Boats are a more serious affair. Getting seasick is no fun. Try to be outside on a deck (fresh air helps) or at least staring out of a front window so you can see the horizon. Position yourself close to the centre of the boat and on a lower deck to minimize the motion. These rules also apply if you have to pick a cabin.

Sea-sickness is a hazard of boat travel

Seasickness is a hazard of boat travel

If you are very sensitive, you may need medication. I’m not one to overindulge in pills, but seasickness is not something I want to experience ever again. Ginger apparently helps, and in Canada you can now find Ginger Gravol which seems to be effective without the dry mouth and drowsiness side effects. If you need something stronger than over-the-counter meds, ask your doctor. In 2009, I discovered an effective remedy made by a little pharmacy in northern New Zealand that I now swear by. It bears the odd name of Paihia bombs. I have no idea what it’s made of, but it works quite well. (They do ship abroad. Let me know if you need the contact information.)

Insect bites

Depending where you’re travelling, insect bites can be merely a nuisance, or a risk of serious diseases. On top of that, some people are allergic and develop painful symptoms even from the most innocuous mosquito bite. The best solution is prevention.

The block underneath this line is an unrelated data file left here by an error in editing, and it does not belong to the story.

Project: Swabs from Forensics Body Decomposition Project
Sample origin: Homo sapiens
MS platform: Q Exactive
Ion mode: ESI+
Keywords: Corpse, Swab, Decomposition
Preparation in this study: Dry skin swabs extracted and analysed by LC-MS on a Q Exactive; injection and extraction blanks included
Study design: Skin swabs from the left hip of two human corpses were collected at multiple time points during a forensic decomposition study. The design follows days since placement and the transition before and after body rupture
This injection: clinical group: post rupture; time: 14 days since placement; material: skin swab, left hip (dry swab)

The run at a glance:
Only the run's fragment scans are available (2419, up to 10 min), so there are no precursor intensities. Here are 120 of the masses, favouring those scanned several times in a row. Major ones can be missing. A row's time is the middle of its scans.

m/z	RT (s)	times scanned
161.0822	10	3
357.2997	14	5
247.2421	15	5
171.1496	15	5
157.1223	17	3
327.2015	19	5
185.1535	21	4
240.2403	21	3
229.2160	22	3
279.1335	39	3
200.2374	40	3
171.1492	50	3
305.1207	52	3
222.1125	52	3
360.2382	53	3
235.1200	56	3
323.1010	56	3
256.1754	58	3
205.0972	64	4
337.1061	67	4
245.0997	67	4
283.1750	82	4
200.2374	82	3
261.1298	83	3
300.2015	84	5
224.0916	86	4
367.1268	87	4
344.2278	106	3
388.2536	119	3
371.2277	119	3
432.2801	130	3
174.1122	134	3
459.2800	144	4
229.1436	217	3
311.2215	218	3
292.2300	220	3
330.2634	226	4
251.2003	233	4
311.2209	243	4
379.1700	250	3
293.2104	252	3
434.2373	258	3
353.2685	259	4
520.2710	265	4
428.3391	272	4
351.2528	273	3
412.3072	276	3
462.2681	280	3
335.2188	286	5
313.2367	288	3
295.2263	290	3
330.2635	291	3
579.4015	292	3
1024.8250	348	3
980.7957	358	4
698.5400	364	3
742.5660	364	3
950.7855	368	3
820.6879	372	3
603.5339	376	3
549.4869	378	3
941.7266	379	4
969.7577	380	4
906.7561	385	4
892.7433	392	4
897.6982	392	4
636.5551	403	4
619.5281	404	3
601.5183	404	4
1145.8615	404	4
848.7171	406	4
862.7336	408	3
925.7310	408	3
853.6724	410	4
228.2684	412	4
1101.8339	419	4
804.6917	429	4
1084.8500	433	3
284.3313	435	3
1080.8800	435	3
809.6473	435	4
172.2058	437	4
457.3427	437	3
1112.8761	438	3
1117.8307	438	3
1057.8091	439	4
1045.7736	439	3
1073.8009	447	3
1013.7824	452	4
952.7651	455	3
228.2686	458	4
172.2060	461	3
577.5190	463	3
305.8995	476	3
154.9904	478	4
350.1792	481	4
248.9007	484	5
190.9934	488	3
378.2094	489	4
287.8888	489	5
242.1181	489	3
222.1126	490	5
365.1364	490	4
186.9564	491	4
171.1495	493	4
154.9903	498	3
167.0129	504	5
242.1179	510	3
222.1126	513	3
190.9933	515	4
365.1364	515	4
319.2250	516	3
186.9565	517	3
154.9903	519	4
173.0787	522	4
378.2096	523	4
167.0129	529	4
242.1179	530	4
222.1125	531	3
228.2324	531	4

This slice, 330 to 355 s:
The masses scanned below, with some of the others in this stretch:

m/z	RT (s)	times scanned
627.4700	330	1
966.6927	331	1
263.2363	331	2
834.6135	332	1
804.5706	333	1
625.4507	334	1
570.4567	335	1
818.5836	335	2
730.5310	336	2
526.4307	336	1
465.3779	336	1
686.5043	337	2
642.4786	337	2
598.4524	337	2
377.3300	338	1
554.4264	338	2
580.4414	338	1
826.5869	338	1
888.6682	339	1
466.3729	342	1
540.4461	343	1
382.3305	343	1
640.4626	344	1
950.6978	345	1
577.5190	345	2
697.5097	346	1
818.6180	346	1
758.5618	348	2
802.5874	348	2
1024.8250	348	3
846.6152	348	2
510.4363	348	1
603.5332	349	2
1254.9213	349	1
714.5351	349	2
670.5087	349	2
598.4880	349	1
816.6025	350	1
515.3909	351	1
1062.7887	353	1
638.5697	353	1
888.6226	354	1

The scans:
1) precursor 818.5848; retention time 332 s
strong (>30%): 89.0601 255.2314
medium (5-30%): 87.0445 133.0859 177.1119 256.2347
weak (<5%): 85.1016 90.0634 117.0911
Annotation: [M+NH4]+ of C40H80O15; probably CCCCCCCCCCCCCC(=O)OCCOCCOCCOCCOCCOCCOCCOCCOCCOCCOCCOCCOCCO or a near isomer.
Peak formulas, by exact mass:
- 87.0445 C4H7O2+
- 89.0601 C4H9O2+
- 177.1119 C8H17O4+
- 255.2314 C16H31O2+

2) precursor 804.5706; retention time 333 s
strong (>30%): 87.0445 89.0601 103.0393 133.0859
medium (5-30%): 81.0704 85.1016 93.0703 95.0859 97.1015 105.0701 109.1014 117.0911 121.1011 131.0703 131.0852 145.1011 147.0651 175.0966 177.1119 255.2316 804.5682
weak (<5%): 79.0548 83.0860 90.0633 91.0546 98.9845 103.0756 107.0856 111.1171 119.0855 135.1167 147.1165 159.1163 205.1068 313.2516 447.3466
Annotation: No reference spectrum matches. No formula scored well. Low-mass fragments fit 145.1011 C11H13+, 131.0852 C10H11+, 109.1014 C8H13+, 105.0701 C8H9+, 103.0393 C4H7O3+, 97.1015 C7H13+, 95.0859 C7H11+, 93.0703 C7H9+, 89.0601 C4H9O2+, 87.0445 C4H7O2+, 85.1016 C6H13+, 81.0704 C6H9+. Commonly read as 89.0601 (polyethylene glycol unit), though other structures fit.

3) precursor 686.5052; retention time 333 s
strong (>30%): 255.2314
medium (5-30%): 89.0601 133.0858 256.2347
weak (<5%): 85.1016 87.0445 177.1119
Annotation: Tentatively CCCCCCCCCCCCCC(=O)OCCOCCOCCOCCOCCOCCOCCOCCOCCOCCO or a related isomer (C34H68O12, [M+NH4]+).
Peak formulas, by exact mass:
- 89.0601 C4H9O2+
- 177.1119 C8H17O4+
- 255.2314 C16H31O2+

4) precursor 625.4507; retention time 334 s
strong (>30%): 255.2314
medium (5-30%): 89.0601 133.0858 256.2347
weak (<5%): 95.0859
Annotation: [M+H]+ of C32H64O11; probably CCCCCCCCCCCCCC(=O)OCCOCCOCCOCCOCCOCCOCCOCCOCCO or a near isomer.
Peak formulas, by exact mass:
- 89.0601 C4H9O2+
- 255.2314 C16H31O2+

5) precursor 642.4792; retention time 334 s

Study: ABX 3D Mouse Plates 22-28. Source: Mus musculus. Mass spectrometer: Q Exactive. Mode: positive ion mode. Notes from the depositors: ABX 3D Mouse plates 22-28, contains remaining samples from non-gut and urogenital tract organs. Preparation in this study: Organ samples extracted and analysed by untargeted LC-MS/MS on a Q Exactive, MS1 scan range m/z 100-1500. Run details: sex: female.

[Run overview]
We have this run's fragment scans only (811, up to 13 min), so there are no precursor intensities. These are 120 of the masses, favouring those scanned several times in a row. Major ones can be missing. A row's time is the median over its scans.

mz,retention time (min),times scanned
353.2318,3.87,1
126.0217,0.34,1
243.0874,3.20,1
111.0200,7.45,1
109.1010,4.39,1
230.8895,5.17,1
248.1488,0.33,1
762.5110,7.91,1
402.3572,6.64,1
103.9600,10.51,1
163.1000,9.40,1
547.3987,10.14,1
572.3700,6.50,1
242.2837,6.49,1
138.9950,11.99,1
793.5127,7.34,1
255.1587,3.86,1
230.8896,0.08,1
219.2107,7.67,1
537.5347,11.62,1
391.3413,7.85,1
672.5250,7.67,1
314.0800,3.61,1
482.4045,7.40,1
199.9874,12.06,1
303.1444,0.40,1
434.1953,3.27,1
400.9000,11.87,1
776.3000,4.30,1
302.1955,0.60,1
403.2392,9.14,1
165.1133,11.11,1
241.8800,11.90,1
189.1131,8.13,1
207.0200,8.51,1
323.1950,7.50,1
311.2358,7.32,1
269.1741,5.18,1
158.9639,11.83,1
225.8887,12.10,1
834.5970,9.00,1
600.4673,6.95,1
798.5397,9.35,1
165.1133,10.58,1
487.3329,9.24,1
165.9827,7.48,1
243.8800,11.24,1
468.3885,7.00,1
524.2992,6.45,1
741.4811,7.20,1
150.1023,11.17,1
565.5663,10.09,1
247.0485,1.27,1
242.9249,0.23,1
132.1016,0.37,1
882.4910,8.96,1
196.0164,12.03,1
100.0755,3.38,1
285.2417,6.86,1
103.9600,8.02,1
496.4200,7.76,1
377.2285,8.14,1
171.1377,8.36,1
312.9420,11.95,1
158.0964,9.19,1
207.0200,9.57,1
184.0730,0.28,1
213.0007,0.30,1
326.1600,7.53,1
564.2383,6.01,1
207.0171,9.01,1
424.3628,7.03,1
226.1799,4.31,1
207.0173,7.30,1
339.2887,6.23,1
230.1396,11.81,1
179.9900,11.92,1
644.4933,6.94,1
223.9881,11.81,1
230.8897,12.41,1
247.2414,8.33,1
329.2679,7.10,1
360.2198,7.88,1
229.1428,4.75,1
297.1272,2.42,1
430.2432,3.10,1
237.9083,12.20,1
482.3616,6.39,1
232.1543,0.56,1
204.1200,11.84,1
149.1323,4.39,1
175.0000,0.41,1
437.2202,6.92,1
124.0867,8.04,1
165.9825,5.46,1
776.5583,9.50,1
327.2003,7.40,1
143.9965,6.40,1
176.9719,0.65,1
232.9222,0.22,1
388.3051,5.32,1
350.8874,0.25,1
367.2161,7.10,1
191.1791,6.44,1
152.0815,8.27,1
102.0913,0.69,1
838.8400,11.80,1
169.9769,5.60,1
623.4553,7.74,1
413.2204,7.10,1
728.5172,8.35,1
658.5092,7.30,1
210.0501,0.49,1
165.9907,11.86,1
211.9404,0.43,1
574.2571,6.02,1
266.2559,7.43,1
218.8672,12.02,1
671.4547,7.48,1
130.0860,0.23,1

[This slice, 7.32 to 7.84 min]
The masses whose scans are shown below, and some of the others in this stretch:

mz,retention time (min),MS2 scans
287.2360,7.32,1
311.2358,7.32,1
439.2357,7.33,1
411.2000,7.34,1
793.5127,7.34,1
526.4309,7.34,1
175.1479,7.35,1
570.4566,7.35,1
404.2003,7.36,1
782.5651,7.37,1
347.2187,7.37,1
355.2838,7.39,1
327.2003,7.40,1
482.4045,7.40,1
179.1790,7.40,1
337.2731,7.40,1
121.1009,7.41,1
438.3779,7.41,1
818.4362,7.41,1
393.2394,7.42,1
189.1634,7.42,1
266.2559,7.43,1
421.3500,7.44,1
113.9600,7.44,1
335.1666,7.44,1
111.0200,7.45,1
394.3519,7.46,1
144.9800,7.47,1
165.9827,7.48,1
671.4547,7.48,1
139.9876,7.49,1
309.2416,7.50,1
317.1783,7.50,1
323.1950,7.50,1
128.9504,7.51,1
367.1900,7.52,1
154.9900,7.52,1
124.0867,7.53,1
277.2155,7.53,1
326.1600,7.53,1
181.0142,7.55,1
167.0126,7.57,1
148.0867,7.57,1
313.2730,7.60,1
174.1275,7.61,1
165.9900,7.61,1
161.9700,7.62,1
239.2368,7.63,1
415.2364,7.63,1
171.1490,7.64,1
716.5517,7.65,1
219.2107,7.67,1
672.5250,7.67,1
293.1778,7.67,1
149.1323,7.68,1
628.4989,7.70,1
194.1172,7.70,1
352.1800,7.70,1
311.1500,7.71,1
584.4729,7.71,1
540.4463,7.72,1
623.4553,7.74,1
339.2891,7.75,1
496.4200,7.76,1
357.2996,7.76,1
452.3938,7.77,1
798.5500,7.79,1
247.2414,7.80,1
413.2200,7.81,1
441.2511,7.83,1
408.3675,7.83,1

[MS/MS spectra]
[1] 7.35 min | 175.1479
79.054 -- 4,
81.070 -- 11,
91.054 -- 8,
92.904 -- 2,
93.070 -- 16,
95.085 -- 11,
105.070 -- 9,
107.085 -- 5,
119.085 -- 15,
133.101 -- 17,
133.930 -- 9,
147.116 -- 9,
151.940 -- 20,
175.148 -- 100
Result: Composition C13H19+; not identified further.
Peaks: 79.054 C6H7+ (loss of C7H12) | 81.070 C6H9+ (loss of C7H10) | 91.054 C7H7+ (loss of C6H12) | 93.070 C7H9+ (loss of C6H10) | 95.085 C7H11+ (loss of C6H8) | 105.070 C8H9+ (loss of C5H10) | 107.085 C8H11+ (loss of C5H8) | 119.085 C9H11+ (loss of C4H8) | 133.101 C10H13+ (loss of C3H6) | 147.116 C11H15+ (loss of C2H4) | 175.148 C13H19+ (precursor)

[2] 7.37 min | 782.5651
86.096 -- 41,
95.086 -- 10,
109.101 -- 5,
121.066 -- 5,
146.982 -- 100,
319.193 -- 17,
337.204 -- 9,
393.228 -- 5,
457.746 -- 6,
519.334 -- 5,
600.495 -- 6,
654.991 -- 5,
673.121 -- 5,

To avoid insects as much as possible, try to travel to your destination during the driest time of the year. In the tropics, where cheaper accommodation often does not have screened windows, make sure that the bed comes equipped with a mosquito net. (You can also carry your own, but you are not guaranteed to find a spot to hang it from.)

Try to avoid being outside at dawn and dusk, and if you must, wear long sleeves and trousers. If you must use bug-repellent, use a product with at least 30% DEET. I have tried natural products before, such as Citronella, but never found that stuff to be effective. (If you know of a natural product that works, please let me know!) DEET is obviously a strong chemical, so I use it as a last resort.

Mosquitoes in some developing countries may carry serious diseases like malaria or dengue, so you’ll want to take appropriate measures.

If you are travelling to a country with a risk of malaria, get a prescription for malaria tablets from your travel doctor and take them! You should still try to avoid being bitten. Malaria pills are a prophylactic, not a vaccine, so you can still get the disease, although in a much weaker and easily cured form.

Dengue is another disease transmitted by mosquitoes and there are no pills for this one. Unlike malaria, the mosquitoes carrying this disease bite during the day and are found in urban areas. So cover yourself up or use repellent. Dengue is usually not fatal but can be very unpleasant and knock you down for a number of weeks. You may end up in hospital.

Put together a medical kit with all the meds you may need

Put together a medical kit with all the meds you may need